“Seems like you walked away all right.”

“Is that a problem?”

“I don’t trust a guy without a dark side. Call me old fashioned.”

“Well let’s just say you haven’t seen it yet.”

“Banner and I were doing research.”

“That would affect the team.”

“That would end the team! Isn’t that the mission? Isn’t that the ‘why’ we fight, so we can end the fight, so we get to go home?”


“Every time somebody tries to win a war before it starts, innocent people die. Every time.”

Steve wins this argument, and not just because ripping a log apart with your bare hands is the perfect way to punctuate any point. Tony has been in the war business. He knows where the line is. An all encompassing defense system run by an artificial intelligence is potentially genocidally dangerous. Or has Tony not seen The Terminator?

It seems like Steve gets through to Tony, making him want to do whatever it takes to make up for his mistake, because from this point forward The Avengers start to rally. They get to Seoul and intercept Ultron’s creation of his new perfect body. Steve even encounters the Maximoff twins who have turned against Ultron after discovering his plans for global annihilation. And because Steve knows what really matters, he even makes sure Pietro saves people who may get hit as Wanda slows the train they’re on. However, then Wanda reminds Steve that “whatever it takes” means something just as dangerous in Tony’s eyes.

The Avengers fight over the creation of The Vision. There’s no way for Steve to know this thing could be trustworthy while Tony has to believe the piece of him within Jarvis can make the difference. Before things can go too far, Thor swoops in and takes matters into his own hands.

So yeah, that’s why Thor isn’t in Civil War.

The thing is, as soon as The Vision lifts Thor’s hammer Steve is on board. If this new thing is as worthy as Thor then he must be a friend. So they prep to finally take Ultron down, no longer playing catch up. Steve only has one addition to the plan. Save the people.

I cannot stress enough how much it means to me that the bulk of act three in this film involves evacuating a city. There are too many blockbusters that kill thousands for the sake of spectacle. This film finds spectacle in saving innocent lives, all while allowing The Avengers to fight an army of faceless minion robots.

The Avengers form up around Sokovia’s core switch and holds the line against Ultron. Tony makes it clear he and Steve are cool now. As Steve always said, they’ll face this great threat together. They destroy nearly every Ultron, but one manages to get to the core. Luckily they’ve evacuated the city by then, and Steve is the last to jump to safety on a S.H.I.E.L.D. life raft. Thor and Tony destroy the city and bing bang boom the Earth is saved.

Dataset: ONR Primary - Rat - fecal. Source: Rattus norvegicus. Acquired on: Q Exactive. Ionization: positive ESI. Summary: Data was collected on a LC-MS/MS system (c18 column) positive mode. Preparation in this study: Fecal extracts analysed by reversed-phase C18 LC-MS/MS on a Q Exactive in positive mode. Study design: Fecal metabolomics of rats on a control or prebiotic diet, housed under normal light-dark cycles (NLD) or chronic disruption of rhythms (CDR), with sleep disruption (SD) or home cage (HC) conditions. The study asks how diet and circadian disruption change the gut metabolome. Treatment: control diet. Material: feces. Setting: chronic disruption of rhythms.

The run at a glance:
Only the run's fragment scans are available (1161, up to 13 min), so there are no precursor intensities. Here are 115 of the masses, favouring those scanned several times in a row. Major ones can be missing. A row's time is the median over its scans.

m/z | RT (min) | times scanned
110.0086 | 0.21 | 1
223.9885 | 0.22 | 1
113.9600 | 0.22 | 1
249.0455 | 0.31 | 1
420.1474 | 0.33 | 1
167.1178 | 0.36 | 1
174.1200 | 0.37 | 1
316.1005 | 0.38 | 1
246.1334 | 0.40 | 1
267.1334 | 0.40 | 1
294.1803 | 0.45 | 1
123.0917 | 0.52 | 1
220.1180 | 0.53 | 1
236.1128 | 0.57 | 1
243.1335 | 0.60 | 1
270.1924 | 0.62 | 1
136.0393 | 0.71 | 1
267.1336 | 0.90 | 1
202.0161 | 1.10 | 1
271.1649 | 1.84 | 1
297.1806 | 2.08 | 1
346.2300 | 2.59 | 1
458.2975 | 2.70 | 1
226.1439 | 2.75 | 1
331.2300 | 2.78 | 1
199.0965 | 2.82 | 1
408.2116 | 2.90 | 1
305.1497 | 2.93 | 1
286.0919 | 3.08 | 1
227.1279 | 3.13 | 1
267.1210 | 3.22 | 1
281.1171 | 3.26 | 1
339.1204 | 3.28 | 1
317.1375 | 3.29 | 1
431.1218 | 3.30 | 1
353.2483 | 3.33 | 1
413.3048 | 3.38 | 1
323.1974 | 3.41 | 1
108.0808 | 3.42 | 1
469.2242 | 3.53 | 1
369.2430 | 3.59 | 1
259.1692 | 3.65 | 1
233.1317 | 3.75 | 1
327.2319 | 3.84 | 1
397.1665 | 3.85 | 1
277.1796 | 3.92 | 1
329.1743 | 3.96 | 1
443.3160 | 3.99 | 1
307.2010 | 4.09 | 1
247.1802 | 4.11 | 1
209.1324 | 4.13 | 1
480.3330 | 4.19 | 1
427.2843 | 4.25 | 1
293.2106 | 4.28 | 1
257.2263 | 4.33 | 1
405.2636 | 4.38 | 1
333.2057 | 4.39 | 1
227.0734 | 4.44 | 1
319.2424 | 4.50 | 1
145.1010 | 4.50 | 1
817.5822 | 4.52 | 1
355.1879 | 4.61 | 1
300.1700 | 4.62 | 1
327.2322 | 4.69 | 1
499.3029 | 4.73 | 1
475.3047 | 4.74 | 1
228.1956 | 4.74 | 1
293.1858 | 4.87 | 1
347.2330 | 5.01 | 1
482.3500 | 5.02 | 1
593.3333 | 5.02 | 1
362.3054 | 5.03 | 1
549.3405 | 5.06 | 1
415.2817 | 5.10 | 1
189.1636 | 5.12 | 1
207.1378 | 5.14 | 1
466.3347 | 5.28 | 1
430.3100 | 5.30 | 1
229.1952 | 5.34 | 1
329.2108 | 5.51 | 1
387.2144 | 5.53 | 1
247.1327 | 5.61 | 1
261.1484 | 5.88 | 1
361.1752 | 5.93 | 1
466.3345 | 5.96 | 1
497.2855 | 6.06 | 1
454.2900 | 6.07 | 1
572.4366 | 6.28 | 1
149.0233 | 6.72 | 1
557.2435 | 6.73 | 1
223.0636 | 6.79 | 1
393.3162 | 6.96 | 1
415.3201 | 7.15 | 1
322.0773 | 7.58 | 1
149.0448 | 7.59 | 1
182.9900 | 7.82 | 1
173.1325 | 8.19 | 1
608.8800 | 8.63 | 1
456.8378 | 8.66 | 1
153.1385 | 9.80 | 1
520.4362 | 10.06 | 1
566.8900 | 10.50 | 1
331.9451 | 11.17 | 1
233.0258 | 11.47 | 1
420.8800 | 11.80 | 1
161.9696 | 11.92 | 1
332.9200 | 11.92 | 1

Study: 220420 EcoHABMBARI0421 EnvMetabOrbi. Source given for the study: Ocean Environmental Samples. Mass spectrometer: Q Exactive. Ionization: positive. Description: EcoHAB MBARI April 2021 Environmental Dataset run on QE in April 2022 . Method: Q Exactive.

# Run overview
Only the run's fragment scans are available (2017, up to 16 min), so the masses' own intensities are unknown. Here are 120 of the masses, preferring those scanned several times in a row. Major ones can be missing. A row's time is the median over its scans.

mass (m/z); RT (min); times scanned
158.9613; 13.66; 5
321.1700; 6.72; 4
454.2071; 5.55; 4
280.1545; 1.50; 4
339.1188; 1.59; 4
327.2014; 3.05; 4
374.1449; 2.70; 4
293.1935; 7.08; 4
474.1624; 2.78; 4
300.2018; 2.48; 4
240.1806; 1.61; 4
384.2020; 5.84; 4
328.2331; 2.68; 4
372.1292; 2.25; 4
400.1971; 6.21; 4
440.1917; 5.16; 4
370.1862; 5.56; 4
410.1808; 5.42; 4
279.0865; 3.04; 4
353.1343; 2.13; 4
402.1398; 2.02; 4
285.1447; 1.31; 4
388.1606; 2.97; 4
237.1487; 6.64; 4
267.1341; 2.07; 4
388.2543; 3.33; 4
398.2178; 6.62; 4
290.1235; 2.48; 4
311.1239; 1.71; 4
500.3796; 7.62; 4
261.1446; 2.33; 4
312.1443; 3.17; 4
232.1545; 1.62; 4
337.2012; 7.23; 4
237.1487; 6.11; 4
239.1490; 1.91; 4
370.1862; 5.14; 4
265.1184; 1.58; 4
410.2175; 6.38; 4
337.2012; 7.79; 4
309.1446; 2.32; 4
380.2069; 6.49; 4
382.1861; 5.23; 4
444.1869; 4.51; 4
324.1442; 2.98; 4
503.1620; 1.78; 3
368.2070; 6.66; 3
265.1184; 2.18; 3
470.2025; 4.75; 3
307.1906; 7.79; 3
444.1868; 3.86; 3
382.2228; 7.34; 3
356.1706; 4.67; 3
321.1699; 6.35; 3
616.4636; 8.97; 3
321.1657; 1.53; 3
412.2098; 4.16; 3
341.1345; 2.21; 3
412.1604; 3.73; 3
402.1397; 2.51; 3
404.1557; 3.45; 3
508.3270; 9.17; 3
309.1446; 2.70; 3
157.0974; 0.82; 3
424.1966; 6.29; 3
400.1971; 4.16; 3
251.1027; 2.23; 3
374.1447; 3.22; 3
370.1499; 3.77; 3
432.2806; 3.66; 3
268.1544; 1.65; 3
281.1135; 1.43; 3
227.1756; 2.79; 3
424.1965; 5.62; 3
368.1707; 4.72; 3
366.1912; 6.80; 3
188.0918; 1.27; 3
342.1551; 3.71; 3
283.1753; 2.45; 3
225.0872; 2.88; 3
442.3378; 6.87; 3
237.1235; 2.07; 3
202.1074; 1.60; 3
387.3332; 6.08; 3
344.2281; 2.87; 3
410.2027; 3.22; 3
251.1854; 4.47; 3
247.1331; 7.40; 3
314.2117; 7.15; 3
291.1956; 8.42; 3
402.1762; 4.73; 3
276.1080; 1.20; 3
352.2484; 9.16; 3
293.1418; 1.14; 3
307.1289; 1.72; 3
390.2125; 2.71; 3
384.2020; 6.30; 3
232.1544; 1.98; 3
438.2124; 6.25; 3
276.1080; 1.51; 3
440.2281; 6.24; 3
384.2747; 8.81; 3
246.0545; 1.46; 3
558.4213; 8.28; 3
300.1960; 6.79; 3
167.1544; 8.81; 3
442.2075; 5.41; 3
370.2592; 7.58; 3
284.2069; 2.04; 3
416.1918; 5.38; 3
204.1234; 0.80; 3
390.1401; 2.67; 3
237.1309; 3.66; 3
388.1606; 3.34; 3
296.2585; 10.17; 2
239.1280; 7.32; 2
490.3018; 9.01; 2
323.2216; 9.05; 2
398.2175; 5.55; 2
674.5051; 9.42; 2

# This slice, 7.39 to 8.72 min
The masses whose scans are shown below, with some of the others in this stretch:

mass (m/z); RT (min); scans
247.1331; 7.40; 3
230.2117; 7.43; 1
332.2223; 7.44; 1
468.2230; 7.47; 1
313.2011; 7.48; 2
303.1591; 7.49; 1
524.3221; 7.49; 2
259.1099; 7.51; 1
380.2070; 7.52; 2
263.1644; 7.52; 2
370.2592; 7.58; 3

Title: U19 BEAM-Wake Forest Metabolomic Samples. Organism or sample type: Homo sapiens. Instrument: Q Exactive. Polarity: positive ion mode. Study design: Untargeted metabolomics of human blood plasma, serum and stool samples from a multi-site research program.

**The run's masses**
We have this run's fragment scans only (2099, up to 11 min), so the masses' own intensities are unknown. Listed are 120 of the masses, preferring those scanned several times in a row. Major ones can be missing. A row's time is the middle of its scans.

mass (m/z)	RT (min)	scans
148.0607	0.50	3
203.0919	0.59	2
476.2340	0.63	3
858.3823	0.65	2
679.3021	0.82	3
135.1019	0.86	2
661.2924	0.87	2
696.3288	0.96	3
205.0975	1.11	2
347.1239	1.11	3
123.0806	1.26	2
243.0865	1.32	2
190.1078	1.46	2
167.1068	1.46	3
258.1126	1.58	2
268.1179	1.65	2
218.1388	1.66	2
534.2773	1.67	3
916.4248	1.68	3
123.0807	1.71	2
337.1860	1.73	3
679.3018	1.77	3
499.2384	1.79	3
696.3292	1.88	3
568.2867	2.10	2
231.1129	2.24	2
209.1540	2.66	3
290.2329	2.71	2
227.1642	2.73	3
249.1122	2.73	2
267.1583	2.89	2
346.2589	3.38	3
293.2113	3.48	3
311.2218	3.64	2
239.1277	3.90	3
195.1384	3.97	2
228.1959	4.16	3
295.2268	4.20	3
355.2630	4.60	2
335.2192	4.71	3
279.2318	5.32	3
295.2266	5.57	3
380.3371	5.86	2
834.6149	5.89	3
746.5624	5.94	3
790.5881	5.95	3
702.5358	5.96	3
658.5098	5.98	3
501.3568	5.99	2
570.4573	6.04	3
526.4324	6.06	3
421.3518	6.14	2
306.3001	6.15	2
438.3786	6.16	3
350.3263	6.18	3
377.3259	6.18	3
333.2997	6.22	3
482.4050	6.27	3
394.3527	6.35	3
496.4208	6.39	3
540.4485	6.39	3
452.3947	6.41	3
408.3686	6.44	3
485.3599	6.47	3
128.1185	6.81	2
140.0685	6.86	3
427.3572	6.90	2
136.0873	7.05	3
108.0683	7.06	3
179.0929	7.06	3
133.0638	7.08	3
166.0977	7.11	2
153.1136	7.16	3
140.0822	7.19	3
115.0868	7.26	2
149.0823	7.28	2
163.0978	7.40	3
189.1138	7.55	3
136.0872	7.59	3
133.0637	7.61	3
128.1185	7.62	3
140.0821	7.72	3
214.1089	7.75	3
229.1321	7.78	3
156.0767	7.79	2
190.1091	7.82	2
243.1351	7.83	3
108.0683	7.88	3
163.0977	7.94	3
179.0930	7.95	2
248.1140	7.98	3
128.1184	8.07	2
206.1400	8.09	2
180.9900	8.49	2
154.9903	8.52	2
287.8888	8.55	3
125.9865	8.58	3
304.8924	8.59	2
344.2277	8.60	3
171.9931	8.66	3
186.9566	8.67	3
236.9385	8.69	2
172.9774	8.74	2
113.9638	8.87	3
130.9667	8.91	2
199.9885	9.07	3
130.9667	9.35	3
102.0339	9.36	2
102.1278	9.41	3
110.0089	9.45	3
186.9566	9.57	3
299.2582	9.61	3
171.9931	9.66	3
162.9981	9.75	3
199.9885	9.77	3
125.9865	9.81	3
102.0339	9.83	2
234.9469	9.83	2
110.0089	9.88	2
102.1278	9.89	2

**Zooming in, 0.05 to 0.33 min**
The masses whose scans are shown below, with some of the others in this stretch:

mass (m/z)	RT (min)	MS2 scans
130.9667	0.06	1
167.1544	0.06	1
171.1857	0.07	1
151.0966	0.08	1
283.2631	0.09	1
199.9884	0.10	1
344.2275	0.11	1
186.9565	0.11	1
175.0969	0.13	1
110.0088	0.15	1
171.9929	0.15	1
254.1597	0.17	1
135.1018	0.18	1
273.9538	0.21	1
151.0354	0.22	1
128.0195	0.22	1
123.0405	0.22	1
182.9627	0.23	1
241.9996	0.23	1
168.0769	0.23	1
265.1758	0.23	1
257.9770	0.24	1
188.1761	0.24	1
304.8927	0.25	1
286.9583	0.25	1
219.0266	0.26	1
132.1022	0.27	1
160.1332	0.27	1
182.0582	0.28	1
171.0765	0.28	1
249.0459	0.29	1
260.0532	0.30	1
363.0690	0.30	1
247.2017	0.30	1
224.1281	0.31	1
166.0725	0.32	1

Things are actually pretty happy in the aftermath of Ultron. Happy, but irrevocably changed. The Hulk has vanished and Thor is leaving to investigate the Infinity Stones. Meanwhile Clint is joining Tony in retirement. It seems Tony only suited up again to help with the Hydra problem, but now he’ll be returning to his post-Iron Man 3 status quo.

This leaves Steve and Natasha in charge of The New Avengers. Sam Wilson, James Rhodes, Wanda Maximoff, and The Vision. Unlike the other original members, Steve and Nat have nowhere to go except The Avengers. This is where they can be the most good to themselves and the people they care about.

There’s not much of a civil war in sight between Tony and Steve as we leave things here. It simmers under the surface sometimes. Their conversation on the wood block came dangerously close to the argument they had in the first Avengers, but neither of them want them now. Something has to give to get them there, and that something will most likely be Bucky. We can see how Ultron would push Tony towards supporting government oversight. If somebody had been looking over his shoulder, maybe he wouldn’t have been able to create Ultron. Or at least not in the way he did. Meanwhile, we can see how Steve can stand against it. They didn’t ask anyone for permission to get to Africa, or Korea, or Sokovia, and the planet is safe because they didn’t have to go through any bureaucracy to do what was right.

Which side is right? Well that’s the problem. They both kind of are.


PS, This was fun! I’m finding Tony and Steve’s relationship to be much meatier than Steve and Bucky’s. I am thoroughly excited for Civil War, obviously, and hope it lives up to the hype. However, this whole thing was also exhausting. Don’t expect me to do the same thing for Thor when his sequel comes around.